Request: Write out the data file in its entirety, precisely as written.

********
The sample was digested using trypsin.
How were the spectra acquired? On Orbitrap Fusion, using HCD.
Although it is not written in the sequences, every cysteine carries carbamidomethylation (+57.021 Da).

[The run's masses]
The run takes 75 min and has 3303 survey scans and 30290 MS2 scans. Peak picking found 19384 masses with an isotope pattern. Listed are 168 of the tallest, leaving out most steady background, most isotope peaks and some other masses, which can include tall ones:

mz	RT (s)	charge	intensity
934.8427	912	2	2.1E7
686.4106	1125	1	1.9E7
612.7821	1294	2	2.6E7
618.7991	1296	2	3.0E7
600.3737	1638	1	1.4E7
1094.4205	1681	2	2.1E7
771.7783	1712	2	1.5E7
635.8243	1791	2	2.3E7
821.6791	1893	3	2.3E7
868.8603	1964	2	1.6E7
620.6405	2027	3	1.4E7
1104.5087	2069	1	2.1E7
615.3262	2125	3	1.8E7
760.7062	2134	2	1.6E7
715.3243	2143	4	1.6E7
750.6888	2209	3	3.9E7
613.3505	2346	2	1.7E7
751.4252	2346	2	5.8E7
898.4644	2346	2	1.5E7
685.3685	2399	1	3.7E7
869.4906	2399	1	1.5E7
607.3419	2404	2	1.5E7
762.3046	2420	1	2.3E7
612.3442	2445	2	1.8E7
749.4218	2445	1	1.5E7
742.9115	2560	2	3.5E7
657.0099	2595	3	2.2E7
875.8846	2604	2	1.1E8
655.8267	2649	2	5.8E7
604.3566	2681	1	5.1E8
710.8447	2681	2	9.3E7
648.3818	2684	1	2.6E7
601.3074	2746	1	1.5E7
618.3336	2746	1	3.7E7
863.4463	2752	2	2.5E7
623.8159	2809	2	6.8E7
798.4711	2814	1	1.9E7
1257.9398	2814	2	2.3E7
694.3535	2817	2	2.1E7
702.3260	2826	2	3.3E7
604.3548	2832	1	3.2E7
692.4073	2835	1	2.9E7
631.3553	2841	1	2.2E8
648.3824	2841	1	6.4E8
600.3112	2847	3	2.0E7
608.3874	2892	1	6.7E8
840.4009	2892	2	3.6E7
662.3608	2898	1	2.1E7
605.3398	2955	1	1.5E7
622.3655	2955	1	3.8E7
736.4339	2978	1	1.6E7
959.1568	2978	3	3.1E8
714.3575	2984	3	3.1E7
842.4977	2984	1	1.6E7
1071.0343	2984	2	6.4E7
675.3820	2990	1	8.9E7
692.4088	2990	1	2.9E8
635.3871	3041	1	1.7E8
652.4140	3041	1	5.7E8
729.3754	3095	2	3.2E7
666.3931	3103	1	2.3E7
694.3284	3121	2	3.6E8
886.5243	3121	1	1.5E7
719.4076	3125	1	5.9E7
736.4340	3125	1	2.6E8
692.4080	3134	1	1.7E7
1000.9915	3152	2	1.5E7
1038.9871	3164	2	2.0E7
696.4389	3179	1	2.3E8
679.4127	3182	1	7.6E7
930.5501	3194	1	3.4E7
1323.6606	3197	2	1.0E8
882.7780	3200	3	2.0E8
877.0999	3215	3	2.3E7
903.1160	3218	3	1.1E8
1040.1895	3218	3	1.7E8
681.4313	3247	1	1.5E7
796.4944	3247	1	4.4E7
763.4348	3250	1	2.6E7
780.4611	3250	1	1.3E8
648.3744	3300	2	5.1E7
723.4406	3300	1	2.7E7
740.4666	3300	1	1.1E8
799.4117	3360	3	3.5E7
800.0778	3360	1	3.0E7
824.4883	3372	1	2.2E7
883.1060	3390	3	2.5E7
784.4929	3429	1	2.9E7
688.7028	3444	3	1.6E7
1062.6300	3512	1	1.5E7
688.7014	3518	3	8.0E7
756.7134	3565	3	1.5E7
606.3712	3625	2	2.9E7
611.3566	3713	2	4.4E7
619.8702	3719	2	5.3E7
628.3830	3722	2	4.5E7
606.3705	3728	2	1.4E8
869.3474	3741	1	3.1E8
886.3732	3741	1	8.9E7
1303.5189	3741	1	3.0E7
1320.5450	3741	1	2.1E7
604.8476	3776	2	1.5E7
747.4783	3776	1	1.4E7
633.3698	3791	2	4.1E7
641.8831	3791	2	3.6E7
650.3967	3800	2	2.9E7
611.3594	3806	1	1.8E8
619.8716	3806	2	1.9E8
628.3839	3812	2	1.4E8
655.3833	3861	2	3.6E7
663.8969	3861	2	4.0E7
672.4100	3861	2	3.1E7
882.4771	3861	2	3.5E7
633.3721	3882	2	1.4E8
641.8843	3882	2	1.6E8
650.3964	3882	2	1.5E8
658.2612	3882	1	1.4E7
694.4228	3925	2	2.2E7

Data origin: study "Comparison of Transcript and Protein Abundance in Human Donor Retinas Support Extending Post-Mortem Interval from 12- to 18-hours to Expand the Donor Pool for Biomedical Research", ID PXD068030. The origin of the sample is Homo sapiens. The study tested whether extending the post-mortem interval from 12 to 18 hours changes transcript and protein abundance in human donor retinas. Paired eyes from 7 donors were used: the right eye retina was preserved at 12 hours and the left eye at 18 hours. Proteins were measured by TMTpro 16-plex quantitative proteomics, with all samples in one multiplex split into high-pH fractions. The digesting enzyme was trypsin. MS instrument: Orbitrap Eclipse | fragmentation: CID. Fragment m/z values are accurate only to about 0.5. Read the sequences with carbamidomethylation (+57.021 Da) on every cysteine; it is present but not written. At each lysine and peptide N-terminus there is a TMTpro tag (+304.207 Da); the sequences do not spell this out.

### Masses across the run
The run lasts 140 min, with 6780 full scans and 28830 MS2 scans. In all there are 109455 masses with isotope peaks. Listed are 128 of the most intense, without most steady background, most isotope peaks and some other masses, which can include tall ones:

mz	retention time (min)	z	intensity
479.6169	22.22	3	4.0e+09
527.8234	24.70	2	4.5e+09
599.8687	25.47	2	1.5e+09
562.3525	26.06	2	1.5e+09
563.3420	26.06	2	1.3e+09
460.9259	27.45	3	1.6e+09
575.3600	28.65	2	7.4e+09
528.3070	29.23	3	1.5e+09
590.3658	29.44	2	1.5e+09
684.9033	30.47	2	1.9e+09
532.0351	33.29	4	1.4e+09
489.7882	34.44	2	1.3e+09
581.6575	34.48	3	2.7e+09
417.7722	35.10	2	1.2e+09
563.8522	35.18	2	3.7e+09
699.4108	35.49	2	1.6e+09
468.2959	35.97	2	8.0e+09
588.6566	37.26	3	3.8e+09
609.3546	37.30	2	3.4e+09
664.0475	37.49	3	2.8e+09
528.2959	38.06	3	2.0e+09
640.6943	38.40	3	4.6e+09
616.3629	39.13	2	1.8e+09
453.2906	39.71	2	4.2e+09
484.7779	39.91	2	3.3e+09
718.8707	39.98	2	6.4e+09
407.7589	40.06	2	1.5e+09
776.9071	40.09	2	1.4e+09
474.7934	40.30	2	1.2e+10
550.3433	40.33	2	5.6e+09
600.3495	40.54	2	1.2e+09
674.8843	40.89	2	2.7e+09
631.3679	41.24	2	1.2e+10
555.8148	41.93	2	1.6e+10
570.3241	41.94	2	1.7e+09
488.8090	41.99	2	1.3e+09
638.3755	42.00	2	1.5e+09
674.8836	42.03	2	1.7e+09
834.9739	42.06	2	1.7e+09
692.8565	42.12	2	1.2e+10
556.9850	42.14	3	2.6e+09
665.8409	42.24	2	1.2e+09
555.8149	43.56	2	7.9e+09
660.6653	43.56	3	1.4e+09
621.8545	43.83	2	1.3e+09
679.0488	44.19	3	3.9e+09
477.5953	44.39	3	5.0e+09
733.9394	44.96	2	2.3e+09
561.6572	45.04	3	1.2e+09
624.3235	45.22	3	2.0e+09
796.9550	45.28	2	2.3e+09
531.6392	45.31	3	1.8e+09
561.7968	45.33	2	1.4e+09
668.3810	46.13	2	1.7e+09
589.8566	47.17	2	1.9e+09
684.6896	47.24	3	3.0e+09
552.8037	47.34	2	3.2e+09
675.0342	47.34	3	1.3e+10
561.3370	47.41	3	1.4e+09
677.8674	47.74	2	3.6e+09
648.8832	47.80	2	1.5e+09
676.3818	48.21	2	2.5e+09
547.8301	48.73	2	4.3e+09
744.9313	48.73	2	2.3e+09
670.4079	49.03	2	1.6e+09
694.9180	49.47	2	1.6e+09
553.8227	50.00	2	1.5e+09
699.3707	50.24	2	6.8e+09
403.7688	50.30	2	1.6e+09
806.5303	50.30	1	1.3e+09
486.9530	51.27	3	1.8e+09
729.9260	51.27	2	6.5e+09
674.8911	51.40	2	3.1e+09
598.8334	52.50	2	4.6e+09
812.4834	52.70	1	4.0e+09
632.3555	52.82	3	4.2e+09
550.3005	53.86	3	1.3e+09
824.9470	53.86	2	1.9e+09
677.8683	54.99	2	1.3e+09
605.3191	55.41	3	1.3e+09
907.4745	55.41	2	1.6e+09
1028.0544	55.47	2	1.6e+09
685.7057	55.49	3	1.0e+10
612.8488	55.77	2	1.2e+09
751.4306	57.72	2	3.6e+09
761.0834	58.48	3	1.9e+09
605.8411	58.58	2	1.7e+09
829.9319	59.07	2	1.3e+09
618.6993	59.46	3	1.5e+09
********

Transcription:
The sample was digested using trypsin.
How were the spectra acquired? On Orbitrap Fusion, using HCD.
Although it is not written in the sequences, every cysteine carries carbamidomethylation (+57.021 Da).

[The run's masses]
The run takes 75 min and has 3303 survey scans and 30290 MS2 scans. Peak picking found 19384 masses with an isotope pattern. Listed are 168 of the tallest, leaving out most steady background, most isotope peaks and some other masses, which can include tall ones:

mz	RT (s)	charge	intensity
934.8427	912	2	2.1E7
686.4106	1125	1	1.9E7
612.7821	1294	2	2.6E7
618.7991	1296	2	3.0E7
600.3737	1638	1	1.4E7
1094.4205	1681	2	2.1E7
771.7783	1712	2	1.5E7
635.8243	1791	2	2.3E7
821.6791	1893	3	2.3E7
868.8603	1964	2	1.6E7
620.6405	2027	3	1.4E7
1104.5087	2069	1	2.1E7
615.3262	2125	3	1.8E7
760.7062	2134	2	1.6E7
715.3243	2143	4	1.6E7
750.6888	2209	3	3.9E7
613.3505	2346	2	1.7E7
751.4252	2346	2	5.8E7
898.4644	2346	2	1.5E7
685.3685	2399	1	3.7E7
869.4906	2399	1	1.5E7
607.3419	2404	2	1.5E7
762.3046	2420	1	2.3E7
612.3442	2445	2	1.8E7
749.4218	2445	1	1.5E7
742.9115	2560	2	3.5E7
657.0099	2595	3	2.2E7
875.8846	2604	2	1.1E8
655.8267	2649	2	5.8E7
604.3566	2681	1	5.1E8
710.8447	2681	2	9.3E7
648.3818	2684	1	2.6E7
601.3074	2746	1	1.5E7
618.3336	2746	1	3.7E7
863.4463	2752	2	2.5E7
623.8159	2809	2	6.8E7
798.4711	2814	1	1.9E7
1257.9398	2814	2	2.3E7
694.3535	2817	2	2.1E7
702.3260	2826	2	3.3E7
604.3548	2832	1	3.2E7
692.4073	2835	1	2.9E7
631.3553	2841	1	2.2E8
648.3824	2841	1	6.4E8
600.3112	2847	3	2.0E7
608.3874	2892	1	6.7E8
840.4009	2892	2	3.6E7
662.3608	2898	1	2.1E7
605.3398	2955	1	1.5E7
622.3655	2955	1	3.8E7
736.4339	2978	1	1.6E7
959.1568	2978	3	3.1E8
714.3575	2984	3	3.1E7
842.4977	2984	1	1.6E7
1071.0343	2984	2	6.4E7
675.3820	2990	1	8.9E7
692.4088	2990	1	2.9E8
635.3871	3041	1	1.7E8
652.4140	3041	1	5.7E8
729.3754	3095	2	3.2E7
666.3931	3103	1	2.3E7
694.3284	3121	2	3.6E8
886.5243	3121	1	1.5E7
719.4076	3125	1	5.9E7
736.4340	3125	1	2.6E8
692.4080	3134	1	1.7E7
1000.9915	3152	2	1.5E7
1038.9871	3164	2	2.0E7
696.4389	3179	1	2.3E8
679.4127	3182	1	7.6E7
930.5501	3194	1	3.4E7
1323.6606	3197	2	1.0E8
882.7780	3200	3	2.0E8
877.0999	3215	3	2.3E7
903.1160	3218	3	1.1E8
1040.1895	3218	3	1.7E8
681.4313	3247	1	1.5E7
796.4944	3247	1	4.4E7
763.4348	3250	1	2.6E7
780.4611	3250	1	1.3E8
648.3744	3300	2	5.1E7
723.4406	3300	1	2.7E7
740.4666	3300	1	1.1E8
799.4117	3360	3	3.5E7
800.0778	3360	1	3.0E7
824.4883	3372	1	2.2E7
883.1060	3390	3	2.5E7
784.4929	3429	1	2.9E7
688.7028	3444	3	1.6E7
1062.6300	3512	1	1.5E7
688.7014	3518	3	8.0E7
756.7134	3565	3	1.5E7
606.3712	3625	2	2.9E7
611.3566	3713	2	4.4E7
619.8702	3719	2	5.3E7
628.3830	3722	2	4.5E7
606.3705	3728	2	1.4E8
869.3474	3741	1	3.1E8
886.3732	3741	1	8.9E7
1303.5189	3741	1	3.0E7
1320.5450	3741	1	2.1E7
604.8476	3776	2	1.5E7
747.4783	3776	1	1.4E7
633.3698	3791	2	4.1E7
641.8831	3791	2	3.6E7
650.3967	3800	2	2.9E7
611.3594	3806	1	1.8E8
619.8716	3806	2	1.9E8
628.3839	3812	2	1.4E8
655.3833	3861	2	3.6E7
663.8969	3861	2	4.0E7
672.4100	3861	2	3.1E7
882.4771	3861	2	3.5E7
633.3721	3882	2	1.4E8
641.8843	3882	2	1.6E8
650.3964	3882	2	1.5E8
658.2612	3882	1	1.4E7
694.4228	3925	2	2.2E7

Data origin: study "Comparison of Transcript and Protein Abundance in Human Donor Retinas Support Extending Post-Mortem Interval from 12- to 18-hours to Expand the Donor Pool for Biomedical Research", ID PXD068030. The origin of the sample is Homo sapiens. The study tested whether extending the post-mortem interval from 12 to 18 hours changes transcript and protein abundance in human donor retinas. Paired eyes from 7 donors were used: the right eye retina was preserved at 12 hours and the left eye at 18 hours. Proteins were measured by TMTpro 16-plex quantitative proteomics, with all samples in one multiplex split into high-pH fractions. The digesting enzyme was trypsin. MS instrument: Orbitrap Eclipse | fragmentation: CID. Fragment m/z values are accurate only to about 0.5. Read the sequences with carbamidomethylation (+57.021 Da) on every cysteine; it is present but not written. At each lysine and peptide N-terminus there is a TMTpro tag (+304.207 Da); the sequences do not spell this out.

### Masses across the run
The run lasts 140 min, with 6780 full scans and 28830 MS2 scans. In all there are 109455 masses with isotope peaks. Listed are 128 of the most intense, without most steady background, most isotope peaks and some other masses, which can include tall ones:

mz	retention time (min)	z	intensity
479.6169	22.22	3	4.0e+09
527.8234	24.70	2	4.5e+09
599.8687	25.47	2	1.5e+09
562.3525	26.06	2	1.5e+09
563.3420	26.06	2	1.3e+09
460.9259	27.45	3	1.6e+09
575.3600	28.65	2	7.4e+09
528.3070	29.23	3	1.5e+09
590.3658	29.44	2	1.5e+09
684.9033	30.47	2	1.9e+09
532.0351	33.29	4	1.4e+09
489.7882	34.44	2	1.3e+09
581.6575	34.48	3	2.7e+09
417.7722	35.10	2	1.2e+09
563.8522	35.18	2	3.7e+09
699.4108	35.49	2	1.6e+09
468.2959	35.97	2	8.0e+09
588.6566	37.26	3	3.8e+09
609.3546	37.30	2	3.4e+09
664.0475	37.49	3	2.8e+09
528.2959	38.06	3	2.0e+09
640.6943	38.40	3	4.6e+09
616.3629	39.13	2	1.8e+09
453.2906	39.71	2	4.2e+09
484.7779	39.91	2	3.3e+09
718.8707	39.98	2	6.4e+09
407.7589	40.06	2	1.5e+09
776.9071	40.09	2	1.4e+09
474.7934	40.30	2	1.2e+10
550.3433	40.33	2	5.6e+09
600.3495	40.54	2	1.2e+09
674.8843	40.89	2	2.7e+09
631.3679	41.24	2	1.2e+10
555.8148	41.93	2	1.6e+10
570.3241	41.94	2	1.7e+09
488.8090	41.99	2	1.3e+09
638.3755	42.00	2	1.5e+09
674.8836	42.03	2	1.7e+09
834.9739	42.06	2	1.7e+09
692.8565	42.12	2	1.2e+10
556.9850	42.14	3	2.6e+09
665.8409	42.24	2	1.2e+09
555.8149	43.56	2	7.9e+09
660.6653	43.56	3	1.4e+09
621.8545	43.83	2	1.3e+09
679.0488	44.19	3	3.9e+09
477.5953	44.39	3	5.0e+09
733.9394	44.96	2	2.3e+09
561.6572	45.04	3	1.2e+09
624.3235	45.22	3	2.0e+09
796.9550	45.28	2	2.3e+09
531.6392	45.31	3	1.8e+09
561.7968	45.33	2	1.4e+09
668.3810	46.13	2	1.7e+09
589.8566	47.17	2	1.9e+09
684.6896	47.24	3	3.0e+09
552.8037	47.34	2	3.2e+09
675.0342	47.34	3	1.3e+10
561.3370	47.41	3	1.4e+09
677.8674	47.74	2	3.6e+09
648.8832	47.80	2	1.5e+09
676.3818	48.21	2	2.5e+09
547.8301	48.73	2	4.3e+09
744.9313	48.73	2	2.3e+09
670.4079	49.03	2	1.6e+09
694.9180	49.47	2	1.6e+09
553.8227	50.00	2	1.5e+09
699.3707	50.24	2	6.8e+09
403.7688	50.30	2	1.6e+09
806.5303	50.30	1	1.3e+09
486.9530	51.27	3	1.8e+09
729.9260	51.27	2	6.5e+09
674.8911	51.40	2	3.1e+09
598.8334	52.50	2	4.6e+09
812.4834	52.70	1	4.0e+09
632.3555	52.82	3	4.2e+09
550.3005	53.86	3	1.3e+09
824.9470	53.86	2	1.9e+09
677.8683	54.99	2	1.3e+09
605.3191	55.41	3	1.3e+09
907.4745	55.41	2	1.6e+09
1028.0544	55.47	2	1.6e+09
685.7057	55.49	3	1.0e+10
612.8488	55.77	2	1.2e+09
751.4306	57.72	2	3.6e+09
761.0834	58.48	3	1.9e+09
605.8411	58.58	2	1.7e+09
829.9319	59.07	2	1.3e+09
618.6993	59.46	3	1.5e+09